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Pending Home Sales Continue Precipitous Drop

By Paul Bergeron

May 27, 2022 at 07:53 AM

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Existing sales will wane by 9% this year due to rising mortgage rates.

Pending home sales slipped again in April, as contract activity decreased for the sixth consecutive month, the National Association of Realtors reported.

Zonda, too, indicated a continued downward trajectory. Its New Home Pending Sales Index (PSI) for April 2022 showed pending sales rose month-over-month but remained down year-over-year.

The PSI came in at 150.4 for April, representing a 3.1% decrease from April 2021. The index is 13.6% below cycle highs.

Pending Contracts Decline 6th Consecutive Month

“Pending contracts are telling, as they better reflect the timelier impact from higher mortgage rates than do closings,” NAR’s chief economist Lawrence Yun said in prepared remarks. They are moving “at the slowest pace in nearly a decade.”

Yun forecasts existing-home sales to wane by 9% in 2022 and home price appreciation to moderate to 5% by year’s end, attributing that to rising mortgage rates.

The average rate on a 30-year fixed-rate mortgage was 5.25% last week, up from 3.1% on January 1, according to Freddie Mac.

Consumer Confidence ‘Being Tested’

“Changes to Federal Reserve policy and elevated levels of inflation act as headwinds to an otherwise strong housing landscape via the impact on the mortgage market,” Ali Wolf, Zonda’s chief economist, said in prepared remarks. “Higher mortgage rates have tested consumer confidence and ability to pay, as mortgage rates alone have pushed the monthly cost of owning up 30% since the start of the year.”

Wolf said pending new home sales trended above April 2021 levels in nine of 25 select markets Zonda tracks, an increase from five last month.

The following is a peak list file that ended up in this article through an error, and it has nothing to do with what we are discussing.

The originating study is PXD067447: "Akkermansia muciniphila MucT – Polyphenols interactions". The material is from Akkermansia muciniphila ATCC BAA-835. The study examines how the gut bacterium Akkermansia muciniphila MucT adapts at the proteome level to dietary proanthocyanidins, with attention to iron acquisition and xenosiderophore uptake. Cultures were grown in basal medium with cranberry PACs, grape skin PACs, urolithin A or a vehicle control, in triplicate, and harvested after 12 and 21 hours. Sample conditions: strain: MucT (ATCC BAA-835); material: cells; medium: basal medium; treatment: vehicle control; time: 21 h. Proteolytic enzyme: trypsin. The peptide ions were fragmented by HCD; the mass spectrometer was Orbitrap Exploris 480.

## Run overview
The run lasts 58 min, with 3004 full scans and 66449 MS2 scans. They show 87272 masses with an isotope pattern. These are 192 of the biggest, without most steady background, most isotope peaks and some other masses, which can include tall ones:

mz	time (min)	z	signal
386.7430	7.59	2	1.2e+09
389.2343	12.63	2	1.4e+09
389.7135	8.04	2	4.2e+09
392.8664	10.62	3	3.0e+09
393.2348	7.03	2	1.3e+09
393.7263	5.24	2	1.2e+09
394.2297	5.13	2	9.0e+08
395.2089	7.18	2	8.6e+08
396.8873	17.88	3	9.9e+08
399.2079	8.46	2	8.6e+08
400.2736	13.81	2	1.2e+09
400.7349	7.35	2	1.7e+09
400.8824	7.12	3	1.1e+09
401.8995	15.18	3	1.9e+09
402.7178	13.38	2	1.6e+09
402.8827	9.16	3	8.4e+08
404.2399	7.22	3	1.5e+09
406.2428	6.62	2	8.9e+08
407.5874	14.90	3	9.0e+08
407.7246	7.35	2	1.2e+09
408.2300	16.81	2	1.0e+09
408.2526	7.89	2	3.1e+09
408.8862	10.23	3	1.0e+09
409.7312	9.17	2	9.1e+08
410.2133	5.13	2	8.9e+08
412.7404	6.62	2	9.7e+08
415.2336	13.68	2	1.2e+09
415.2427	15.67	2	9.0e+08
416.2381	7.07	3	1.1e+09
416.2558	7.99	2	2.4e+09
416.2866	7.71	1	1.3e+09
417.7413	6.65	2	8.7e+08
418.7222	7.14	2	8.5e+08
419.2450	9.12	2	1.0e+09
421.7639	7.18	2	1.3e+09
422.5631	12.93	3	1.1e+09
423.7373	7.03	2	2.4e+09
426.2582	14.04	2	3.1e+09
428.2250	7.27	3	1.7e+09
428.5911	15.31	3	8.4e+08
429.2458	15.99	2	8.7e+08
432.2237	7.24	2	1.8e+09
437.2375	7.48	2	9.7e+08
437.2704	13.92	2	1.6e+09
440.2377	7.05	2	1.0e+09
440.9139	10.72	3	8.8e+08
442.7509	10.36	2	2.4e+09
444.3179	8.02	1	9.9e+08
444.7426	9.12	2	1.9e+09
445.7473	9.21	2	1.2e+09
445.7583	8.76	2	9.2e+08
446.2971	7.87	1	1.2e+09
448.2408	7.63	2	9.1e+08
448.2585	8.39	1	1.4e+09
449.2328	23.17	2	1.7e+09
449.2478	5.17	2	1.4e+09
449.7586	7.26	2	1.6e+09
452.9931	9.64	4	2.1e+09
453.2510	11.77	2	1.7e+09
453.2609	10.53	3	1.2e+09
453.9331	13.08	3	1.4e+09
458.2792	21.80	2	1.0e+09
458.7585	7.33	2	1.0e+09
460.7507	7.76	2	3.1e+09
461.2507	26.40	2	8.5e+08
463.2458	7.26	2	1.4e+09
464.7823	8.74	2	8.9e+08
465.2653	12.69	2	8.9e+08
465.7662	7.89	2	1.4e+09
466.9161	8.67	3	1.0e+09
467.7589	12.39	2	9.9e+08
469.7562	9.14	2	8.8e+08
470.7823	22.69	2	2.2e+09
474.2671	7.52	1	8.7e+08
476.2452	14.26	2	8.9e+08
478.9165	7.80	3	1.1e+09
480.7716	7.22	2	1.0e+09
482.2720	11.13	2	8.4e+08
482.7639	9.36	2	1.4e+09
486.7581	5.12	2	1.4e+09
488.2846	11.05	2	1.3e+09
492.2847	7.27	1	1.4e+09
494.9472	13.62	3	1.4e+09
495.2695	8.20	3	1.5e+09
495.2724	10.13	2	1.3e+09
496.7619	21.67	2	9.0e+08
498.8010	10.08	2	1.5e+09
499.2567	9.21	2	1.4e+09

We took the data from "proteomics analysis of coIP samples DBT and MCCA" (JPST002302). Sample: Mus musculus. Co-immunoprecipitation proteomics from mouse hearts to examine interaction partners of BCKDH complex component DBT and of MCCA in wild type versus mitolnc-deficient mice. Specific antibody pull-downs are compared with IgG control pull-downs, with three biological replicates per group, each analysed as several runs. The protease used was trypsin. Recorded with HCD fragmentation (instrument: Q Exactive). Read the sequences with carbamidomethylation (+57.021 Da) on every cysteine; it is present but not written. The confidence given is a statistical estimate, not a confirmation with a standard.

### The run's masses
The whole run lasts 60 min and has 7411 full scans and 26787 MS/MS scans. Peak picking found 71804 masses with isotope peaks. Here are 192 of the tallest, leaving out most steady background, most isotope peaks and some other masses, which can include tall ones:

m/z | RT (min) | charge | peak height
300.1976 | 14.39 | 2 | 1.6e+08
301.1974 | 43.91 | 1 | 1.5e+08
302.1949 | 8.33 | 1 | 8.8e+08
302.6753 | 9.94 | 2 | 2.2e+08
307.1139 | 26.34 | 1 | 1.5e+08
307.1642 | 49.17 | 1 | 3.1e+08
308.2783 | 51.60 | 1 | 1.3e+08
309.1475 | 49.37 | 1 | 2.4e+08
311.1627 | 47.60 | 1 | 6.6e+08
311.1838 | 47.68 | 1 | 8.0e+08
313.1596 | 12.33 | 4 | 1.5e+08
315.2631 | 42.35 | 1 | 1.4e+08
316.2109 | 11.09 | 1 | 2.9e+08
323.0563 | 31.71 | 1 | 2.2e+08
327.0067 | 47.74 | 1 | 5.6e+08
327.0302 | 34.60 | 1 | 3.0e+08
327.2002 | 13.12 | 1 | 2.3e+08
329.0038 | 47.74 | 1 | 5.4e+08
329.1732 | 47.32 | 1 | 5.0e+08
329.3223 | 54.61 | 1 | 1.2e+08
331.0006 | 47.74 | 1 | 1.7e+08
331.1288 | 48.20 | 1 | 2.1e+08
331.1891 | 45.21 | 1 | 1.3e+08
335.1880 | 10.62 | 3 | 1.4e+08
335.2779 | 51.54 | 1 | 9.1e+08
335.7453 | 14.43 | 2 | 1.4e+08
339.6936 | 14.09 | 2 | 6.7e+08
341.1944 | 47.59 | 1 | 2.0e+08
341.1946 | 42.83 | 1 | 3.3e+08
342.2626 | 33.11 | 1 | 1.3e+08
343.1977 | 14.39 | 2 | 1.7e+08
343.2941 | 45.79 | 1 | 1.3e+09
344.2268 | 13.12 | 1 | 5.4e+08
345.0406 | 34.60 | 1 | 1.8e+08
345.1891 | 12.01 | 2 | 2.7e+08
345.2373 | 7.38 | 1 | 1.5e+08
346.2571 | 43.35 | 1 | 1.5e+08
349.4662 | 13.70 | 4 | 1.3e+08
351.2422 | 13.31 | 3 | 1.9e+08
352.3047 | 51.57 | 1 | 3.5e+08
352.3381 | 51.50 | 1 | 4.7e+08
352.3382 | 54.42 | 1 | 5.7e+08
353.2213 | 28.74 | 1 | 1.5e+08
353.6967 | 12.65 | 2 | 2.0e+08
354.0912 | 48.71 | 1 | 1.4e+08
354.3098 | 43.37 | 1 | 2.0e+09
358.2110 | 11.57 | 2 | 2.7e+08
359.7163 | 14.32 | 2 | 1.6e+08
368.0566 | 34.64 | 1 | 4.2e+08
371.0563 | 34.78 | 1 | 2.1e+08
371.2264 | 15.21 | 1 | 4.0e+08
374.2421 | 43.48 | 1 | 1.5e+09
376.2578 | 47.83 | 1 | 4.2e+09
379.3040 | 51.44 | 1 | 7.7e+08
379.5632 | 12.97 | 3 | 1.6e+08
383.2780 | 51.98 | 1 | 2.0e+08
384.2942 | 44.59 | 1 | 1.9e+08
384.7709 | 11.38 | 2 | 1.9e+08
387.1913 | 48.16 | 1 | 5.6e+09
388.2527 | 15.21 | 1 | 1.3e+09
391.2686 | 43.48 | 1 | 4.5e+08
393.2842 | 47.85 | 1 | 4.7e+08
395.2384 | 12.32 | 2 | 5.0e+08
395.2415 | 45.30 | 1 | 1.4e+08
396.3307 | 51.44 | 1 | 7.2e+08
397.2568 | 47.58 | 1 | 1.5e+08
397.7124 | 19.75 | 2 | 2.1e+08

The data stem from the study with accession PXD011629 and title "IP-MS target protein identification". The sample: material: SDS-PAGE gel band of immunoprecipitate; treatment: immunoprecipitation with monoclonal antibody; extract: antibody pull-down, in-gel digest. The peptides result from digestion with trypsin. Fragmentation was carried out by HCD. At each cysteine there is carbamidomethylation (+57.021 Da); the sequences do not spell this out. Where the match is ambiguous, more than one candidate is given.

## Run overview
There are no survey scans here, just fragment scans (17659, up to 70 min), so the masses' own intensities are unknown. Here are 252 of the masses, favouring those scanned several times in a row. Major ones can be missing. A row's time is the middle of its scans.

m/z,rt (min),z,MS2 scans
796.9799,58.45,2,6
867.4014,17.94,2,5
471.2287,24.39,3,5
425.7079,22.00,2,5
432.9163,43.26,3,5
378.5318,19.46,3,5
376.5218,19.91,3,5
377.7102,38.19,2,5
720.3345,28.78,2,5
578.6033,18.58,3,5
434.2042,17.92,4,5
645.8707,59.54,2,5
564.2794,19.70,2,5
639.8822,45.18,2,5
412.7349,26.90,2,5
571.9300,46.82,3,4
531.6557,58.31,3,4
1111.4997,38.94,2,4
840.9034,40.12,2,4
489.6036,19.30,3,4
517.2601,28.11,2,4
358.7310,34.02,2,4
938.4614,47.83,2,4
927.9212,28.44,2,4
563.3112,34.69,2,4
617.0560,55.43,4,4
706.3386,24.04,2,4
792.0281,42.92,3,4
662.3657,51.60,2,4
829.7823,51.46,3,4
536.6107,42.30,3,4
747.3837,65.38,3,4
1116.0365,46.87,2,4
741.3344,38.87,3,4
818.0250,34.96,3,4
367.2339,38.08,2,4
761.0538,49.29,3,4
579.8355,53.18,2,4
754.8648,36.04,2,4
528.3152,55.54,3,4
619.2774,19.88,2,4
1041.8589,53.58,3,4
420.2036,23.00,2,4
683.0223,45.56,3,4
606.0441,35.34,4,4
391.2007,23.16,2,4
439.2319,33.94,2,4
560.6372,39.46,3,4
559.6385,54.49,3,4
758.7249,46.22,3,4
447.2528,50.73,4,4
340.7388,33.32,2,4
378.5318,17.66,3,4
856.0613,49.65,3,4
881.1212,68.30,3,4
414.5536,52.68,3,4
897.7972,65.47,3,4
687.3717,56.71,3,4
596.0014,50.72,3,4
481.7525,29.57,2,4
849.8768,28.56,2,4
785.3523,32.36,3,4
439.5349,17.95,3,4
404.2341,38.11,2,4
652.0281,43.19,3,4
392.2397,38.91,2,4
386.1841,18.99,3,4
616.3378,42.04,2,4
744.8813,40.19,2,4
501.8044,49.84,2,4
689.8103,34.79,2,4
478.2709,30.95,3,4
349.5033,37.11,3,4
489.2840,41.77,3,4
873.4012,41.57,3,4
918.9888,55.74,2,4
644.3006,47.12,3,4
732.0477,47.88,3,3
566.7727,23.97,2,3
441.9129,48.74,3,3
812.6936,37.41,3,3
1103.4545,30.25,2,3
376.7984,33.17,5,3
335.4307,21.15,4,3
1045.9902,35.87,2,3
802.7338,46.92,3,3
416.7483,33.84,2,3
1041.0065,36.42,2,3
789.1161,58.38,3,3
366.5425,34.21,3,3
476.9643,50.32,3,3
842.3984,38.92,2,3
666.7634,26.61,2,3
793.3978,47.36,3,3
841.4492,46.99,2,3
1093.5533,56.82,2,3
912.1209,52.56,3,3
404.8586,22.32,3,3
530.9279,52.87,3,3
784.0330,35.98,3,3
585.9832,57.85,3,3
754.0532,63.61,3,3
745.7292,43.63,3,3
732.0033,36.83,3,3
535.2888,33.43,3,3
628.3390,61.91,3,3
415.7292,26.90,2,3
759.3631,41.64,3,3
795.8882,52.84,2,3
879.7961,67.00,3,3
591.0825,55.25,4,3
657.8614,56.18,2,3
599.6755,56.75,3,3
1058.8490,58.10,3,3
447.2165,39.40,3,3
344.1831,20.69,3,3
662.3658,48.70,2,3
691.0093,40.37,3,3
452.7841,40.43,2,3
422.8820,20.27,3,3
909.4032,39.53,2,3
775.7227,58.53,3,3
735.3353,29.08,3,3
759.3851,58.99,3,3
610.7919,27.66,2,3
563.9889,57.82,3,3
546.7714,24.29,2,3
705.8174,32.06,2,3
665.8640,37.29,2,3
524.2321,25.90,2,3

Zonda said that Denver increased the most on a year-over-year basis, rising 16.1% and Cincinnati grew the most month-over-month. Reports Inventory Rising’s weekly inventory data report from its chief economist Danielle Hale showed that new listings–a measure of sellers putting homes up for sale–were up 6% above one year ago, Bill McBride’s Calculated Risk blog reported.

“After several years of abnormal seasonality, it is heartening to see more new sellers in May, the period of the year where we tend to see the largest number of home sellers listing for the first time,” McBride said.

McBride said that seller confidence amid record high asking prices is driving the growth in the number of sellers this year compared to last year in seven of the past eight weeks.

Active inventory continued to expand as well, Calculated Risk reported. It rose 9% above one year ago. This indicated that in a few short weeks, there’s been a significant turnaround in the number of homes available for sale, going from essentially flat two weeks ago, to +5% last week, to +9% this week, McBride wrote.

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